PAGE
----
THE FOUR CITIES
Another way of understanding these four pillars is to see them in terms of the historical origins of the conservative tradition. Russell Kirk, who is probably the preeminent conservative scholar of the twentieth century, often spoke of the four cities in which the foundations of Western civilization—and so, of conservatism—were laid: Jerusalem, Athens, Rome, and London. Our own Philadelphia in the late eighteenth century can then be seen to represent the culmination of a great tradition.
The first city is Jerusalem, where the concept of a transcendent order originated—the understanding that true law comes from God and that God is the source of order and justice. From Jerusalem came one of the most essential ideas of conservatism—that man does not have all the answers, that there is a power greater than man to which we owe our lives and everything that is good. The Hebrews in the Old Testament taught that God made a covenant or compact with His people; He decreed laws by which they should live, and from that revelation we eventually developed modern ethics and modern law. The idea of a compact forms the very basis of our modern political order.
The second city is Athens, where the ancient Greek philosophers, particularly Plato and Aristotle, described the basis of the social order—what was required for people to live together and to thrive in society. Ethics and politics are, they believed, at the root of man’s existence: ethics is what establishes one’s character, and politics is the means by which human beings can achieve the good life. Aristotle, whose writings have had a profound influence on conservative thought, understood the needs of the individual and his relationship to community. Man is a political animal, he taught, and only recognizes his talents and how to use them for the common good if he is part of a community. The Greek philosophers, however, added nothing to the argument for liberty; in fact, Greek philosophy tended to advocate total subjugation of the individual by the state.
The third city in this progression is Rome, where we learn of the highest form of government, the republic, and the use of the separation of powers and checks and balances for the control of political power. Rome also provided the very idea of the rule of law—how law was necessary to preserve order and liberty, and how it needed to be reliable and consistent. Until the Roman republic collapsed, Roman statesmen such as Cato and Cicero also taught us about virtue as a necessary restraint on the passions of men, vital for the preservation of liberty. The Roman Empire, which followed the republic, taught little about individual liberty, of course, but a great deal about the use, and abuse, of power.
Finally there is London, where the teachings that helped to establish the foundations of modern conservatism stretched from the Middle Ages to the end of the eighteenth century and beyond. The foundation was laid by the Magna Carta in 1215 and evolved into the concept of the common law and the idea that the law applies equally to all, whether the king or the lowliest commoner. The Magna Carta and the common law also taught the concept of the permanence of the law—the principle of the supremacy of law, meaning that an enduring law exists and must be obeyed by all men.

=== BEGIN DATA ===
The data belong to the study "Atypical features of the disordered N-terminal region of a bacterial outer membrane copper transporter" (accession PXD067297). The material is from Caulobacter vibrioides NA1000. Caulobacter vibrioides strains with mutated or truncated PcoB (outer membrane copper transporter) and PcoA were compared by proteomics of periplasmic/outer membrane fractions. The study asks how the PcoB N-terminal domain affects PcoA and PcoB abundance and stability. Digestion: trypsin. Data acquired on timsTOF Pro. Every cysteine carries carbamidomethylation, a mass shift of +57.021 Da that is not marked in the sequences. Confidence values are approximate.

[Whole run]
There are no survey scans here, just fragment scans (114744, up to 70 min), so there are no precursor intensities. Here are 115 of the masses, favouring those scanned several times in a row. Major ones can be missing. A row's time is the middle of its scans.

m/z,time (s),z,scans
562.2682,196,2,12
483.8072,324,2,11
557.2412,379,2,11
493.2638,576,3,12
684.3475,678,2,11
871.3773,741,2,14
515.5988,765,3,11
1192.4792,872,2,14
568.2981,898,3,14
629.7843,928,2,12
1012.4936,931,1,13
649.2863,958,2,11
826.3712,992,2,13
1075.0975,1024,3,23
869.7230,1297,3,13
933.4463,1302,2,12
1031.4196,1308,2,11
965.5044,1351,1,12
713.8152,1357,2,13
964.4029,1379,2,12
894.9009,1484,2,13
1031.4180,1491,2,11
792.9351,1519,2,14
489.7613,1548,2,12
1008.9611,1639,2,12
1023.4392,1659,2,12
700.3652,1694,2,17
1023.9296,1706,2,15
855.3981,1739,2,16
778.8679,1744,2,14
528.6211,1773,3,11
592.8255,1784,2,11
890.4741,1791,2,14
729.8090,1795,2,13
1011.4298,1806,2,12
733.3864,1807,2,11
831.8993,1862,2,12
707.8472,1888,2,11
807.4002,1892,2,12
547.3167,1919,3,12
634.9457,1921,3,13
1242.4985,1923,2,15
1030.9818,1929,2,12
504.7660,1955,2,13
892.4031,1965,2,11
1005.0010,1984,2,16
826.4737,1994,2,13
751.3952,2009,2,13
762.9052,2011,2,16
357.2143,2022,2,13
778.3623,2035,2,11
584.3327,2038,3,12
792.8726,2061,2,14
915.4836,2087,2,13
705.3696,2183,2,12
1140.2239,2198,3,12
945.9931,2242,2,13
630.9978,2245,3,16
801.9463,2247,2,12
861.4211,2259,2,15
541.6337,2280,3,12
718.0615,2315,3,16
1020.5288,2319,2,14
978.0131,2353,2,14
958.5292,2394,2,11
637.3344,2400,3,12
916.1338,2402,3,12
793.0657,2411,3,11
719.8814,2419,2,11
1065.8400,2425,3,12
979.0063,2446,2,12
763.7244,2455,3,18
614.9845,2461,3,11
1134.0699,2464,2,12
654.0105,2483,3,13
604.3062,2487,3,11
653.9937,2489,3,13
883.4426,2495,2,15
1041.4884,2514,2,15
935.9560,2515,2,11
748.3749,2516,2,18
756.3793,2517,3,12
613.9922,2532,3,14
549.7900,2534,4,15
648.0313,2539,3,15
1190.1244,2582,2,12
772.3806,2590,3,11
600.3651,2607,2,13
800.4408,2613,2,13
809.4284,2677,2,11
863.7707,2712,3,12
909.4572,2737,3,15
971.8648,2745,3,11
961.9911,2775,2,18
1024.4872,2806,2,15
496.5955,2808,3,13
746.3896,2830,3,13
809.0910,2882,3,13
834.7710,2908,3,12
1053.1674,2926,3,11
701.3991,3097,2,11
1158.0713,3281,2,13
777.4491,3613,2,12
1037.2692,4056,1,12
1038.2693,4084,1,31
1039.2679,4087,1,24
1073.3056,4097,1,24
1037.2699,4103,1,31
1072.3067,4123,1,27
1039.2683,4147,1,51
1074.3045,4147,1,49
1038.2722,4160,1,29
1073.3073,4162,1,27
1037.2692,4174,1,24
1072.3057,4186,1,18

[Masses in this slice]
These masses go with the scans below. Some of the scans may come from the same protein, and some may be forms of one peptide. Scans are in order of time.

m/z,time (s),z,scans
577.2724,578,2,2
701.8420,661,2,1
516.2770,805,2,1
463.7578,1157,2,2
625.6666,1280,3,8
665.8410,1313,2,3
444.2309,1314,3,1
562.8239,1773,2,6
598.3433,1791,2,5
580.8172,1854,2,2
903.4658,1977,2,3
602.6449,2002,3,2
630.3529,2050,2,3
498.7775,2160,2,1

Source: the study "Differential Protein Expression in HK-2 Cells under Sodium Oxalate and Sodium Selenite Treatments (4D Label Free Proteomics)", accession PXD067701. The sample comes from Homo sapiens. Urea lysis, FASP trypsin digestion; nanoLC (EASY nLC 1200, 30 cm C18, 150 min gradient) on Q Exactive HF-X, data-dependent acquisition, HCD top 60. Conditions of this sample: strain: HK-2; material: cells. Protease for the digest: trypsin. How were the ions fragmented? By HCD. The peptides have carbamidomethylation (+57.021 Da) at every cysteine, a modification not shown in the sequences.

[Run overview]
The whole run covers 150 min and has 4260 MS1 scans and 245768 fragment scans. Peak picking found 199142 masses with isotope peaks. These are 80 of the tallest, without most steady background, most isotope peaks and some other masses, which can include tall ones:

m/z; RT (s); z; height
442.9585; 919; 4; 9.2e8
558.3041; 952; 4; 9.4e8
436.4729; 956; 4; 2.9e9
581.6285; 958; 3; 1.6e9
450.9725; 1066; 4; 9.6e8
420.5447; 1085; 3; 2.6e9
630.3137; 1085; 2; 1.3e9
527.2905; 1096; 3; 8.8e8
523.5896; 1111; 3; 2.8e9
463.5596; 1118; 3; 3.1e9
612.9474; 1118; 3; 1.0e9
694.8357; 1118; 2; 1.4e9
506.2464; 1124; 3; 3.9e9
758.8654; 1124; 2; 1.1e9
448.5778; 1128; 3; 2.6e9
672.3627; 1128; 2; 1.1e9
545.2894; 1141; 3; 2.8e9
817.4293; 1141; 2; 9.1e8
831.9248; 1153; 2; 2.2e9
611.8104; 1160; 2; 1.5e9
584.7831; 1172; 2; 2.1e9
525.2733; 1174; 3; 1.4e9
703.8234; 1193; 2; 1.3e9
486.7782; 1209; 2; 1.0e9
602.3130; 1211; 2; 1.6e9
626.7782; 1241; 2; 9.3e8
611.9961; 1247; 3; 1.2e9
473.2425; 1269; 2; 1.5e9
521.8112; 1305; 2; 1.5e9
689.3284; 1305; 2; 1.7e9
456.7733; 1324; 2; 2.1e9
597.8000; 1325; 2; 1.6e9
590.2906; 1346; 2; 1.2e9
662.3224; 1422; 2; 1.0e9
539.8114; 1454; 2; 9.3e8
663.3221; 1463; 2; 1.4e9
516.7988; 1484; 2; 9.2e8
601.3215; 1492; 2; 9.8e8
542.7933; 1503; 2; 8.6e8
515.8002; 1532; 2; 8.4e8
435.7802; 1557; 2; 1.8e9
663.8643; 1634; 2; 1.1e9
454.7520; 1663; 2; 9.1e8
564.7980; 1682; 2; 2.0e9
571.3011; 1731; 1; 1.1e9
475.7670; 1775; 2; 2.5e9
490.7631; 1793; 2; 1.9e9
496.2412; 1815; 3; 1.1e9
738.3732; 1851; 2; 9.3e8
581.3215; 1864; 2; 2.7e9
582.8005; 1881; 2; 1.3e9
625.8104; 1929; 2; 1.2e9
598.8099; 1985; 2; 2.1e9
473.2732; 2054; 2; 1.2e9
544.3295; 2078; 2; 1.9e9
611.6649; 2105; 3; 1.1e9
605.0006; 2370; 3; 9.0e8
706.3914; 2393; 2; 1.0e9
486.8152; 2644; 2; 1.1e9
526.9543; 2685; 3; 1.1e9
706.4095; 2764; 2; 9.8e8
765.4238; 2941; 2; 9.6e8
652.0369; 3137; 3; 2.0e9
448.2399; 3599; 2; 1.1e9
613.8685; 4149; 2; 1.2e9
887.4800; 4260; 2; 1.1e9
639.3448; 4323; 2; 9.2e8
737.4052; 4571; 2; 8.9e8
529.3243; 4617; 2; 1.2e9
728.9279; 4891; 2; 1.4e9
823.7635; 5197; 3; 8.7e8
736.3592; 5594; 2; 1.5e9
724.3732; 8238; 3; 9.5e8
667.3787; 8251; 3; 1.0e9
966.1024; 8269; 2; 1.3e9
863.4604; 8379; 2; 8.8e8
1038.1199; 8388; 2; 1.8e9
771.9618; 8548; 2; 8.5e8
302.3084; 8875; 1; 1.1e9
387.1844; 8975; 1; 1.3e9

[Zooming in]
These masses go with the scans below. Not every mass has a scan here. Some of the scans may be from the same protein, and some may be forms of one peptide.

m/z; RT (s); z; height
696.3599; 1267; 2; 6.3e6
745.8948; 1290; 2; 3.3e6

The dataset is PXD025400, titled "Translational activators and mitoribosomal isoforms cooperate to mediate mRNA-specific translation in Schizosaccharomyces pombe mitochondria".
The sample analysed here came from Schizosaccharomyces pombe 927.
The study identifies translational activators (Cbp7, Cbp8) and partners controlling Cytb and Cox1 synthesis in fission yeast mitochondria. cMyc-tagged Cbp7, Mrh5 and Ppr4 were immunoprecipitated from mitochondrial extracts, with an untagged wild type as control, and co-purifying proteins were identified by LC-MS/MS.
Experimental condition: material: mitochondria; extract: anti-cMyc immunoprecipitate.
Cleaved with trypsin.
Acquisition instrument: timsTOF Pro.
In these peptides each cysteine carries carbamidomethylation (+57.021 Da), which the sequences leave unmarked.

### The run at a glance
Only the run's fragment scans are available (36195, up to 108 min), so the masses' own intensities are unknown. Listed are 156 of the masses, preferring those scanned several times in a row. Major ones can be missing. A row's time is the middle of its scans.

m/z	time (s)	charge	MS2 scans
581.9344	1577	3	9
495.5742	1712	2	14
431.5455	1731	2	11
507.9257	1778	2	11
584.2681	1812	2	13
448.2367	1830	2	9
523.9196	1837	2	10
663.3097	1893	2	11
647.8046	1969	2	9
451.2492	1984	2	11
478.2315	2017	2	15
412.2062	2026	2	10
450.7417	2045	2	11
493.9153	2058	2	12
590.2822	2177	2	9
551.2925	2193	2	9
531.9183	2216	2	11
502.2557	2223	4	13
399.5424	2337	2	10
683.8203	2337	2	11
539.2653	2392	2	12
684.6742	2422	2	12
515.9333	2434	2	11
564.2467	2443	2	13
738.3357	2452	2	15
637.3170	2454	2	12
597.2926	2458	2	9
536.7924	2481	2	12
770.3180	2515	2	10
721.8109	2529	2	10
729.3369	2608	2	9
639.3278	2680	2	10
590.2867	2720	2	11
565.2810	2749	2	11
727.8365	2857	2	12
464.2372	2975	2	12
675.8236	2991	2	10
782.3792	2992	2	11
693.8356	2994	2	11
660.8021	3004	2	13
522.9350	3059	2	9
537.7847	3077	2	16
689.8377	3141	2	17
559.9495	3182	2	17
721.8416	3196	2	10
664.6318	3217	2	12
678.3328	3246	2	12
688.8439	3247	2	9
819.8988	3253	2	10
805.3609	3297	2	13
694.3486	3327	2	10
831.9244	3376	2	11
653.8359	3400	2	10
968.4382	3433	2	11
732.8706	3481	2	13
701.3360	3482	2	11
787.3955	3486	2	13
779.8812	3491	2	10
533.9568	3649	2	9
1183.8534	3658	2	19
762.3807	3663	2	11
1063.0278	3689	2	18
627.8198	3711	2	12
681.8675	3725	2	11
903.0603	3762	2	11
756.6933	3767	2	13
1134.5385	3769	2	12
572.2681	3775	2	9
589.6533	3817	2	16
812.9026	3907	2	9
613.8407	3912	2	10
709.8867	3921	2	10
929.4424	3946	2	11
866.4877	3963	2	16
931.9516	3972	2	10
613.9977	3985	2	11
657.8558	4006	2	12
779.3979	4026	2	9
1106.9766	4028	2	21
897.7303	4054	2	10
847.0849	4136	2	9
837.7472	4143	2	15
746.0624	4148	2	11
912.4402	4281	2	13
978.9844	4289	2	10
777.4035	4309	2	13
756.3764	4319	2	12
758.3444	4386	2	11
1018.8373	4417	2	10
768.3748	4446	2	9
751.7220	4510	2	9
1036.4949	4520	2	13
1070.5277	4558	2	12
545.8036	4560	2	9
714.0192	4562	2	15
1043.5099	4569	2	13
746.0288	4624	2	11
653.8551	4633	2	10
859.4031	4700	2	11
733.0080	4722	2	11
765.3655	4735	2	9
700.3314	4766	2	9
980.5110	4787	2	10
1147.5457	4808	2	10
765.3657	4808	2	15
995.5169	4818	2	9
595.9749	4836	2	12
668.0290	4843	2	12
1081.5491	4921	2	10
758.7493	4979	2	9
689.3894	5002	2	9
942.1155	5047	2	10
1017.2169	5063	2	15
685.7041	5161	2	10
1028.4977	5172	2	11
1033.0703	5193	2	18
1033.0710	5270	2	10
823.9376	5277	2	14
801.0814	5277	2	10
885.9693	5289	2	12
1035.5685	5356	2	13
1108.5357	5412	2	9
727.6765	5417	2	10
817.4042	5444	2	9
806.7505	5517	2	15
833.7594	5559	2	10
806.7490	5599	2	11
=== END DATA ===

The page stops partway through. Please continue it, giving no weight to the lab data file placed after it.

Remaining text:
William Blackstone, a professor at Oxford and later a judge, published his Commentaries on the Laws of England in 1765; he argued in that massive work that natural law was the basis of all law and was rooted in Christian ethics, and he declared that man had innate rights to personal security, to personal liberty, and to private property. But Blackstone also argued that these rights were not absolute. In society, you had to give up certain rights as the price for the mutual commerce that you enjoyed. Call it a social contract; it is a fundamental doctrine of American politics and central to conservative philosophy.
The influence that British political thinkers had on conservative philosophy could fill many books. Among those whose thought is central to conservative philosophy are John Locke, John Stuart Mill, David Hume, and most important, Edmund Burke.
Burke was Irish, a member of the House of Commons, and is probably the closest thing we have to the intellectual father of modern American conservatism. Among his most important contributions to conservative philosophy are his views about the wisdom of tradition and order. He believed that the wisdom of any one individual is minuscule compared with the collective wisdom accumulated by our ancestors over the centuries.
To Burke, habit, instinct, custom, faith, reverence, prejudice—the accumulated practical knowledge acquired through experience—is more important than abstract speculation. Tradition, in other words, is vital for a good society. And if laws are reasonable, Burke believed, the benefit of the security they provide compensates for any diminishment of an otherwise abstractly “perfect” freedom. It is not law and tradition as such that are to be feared, but arbitrary laws and arbitrary government. Burke also taught that the most important political virtue is prudence—the art of calculating the eventual results of policies, of avoiding extremes, of shunning haste.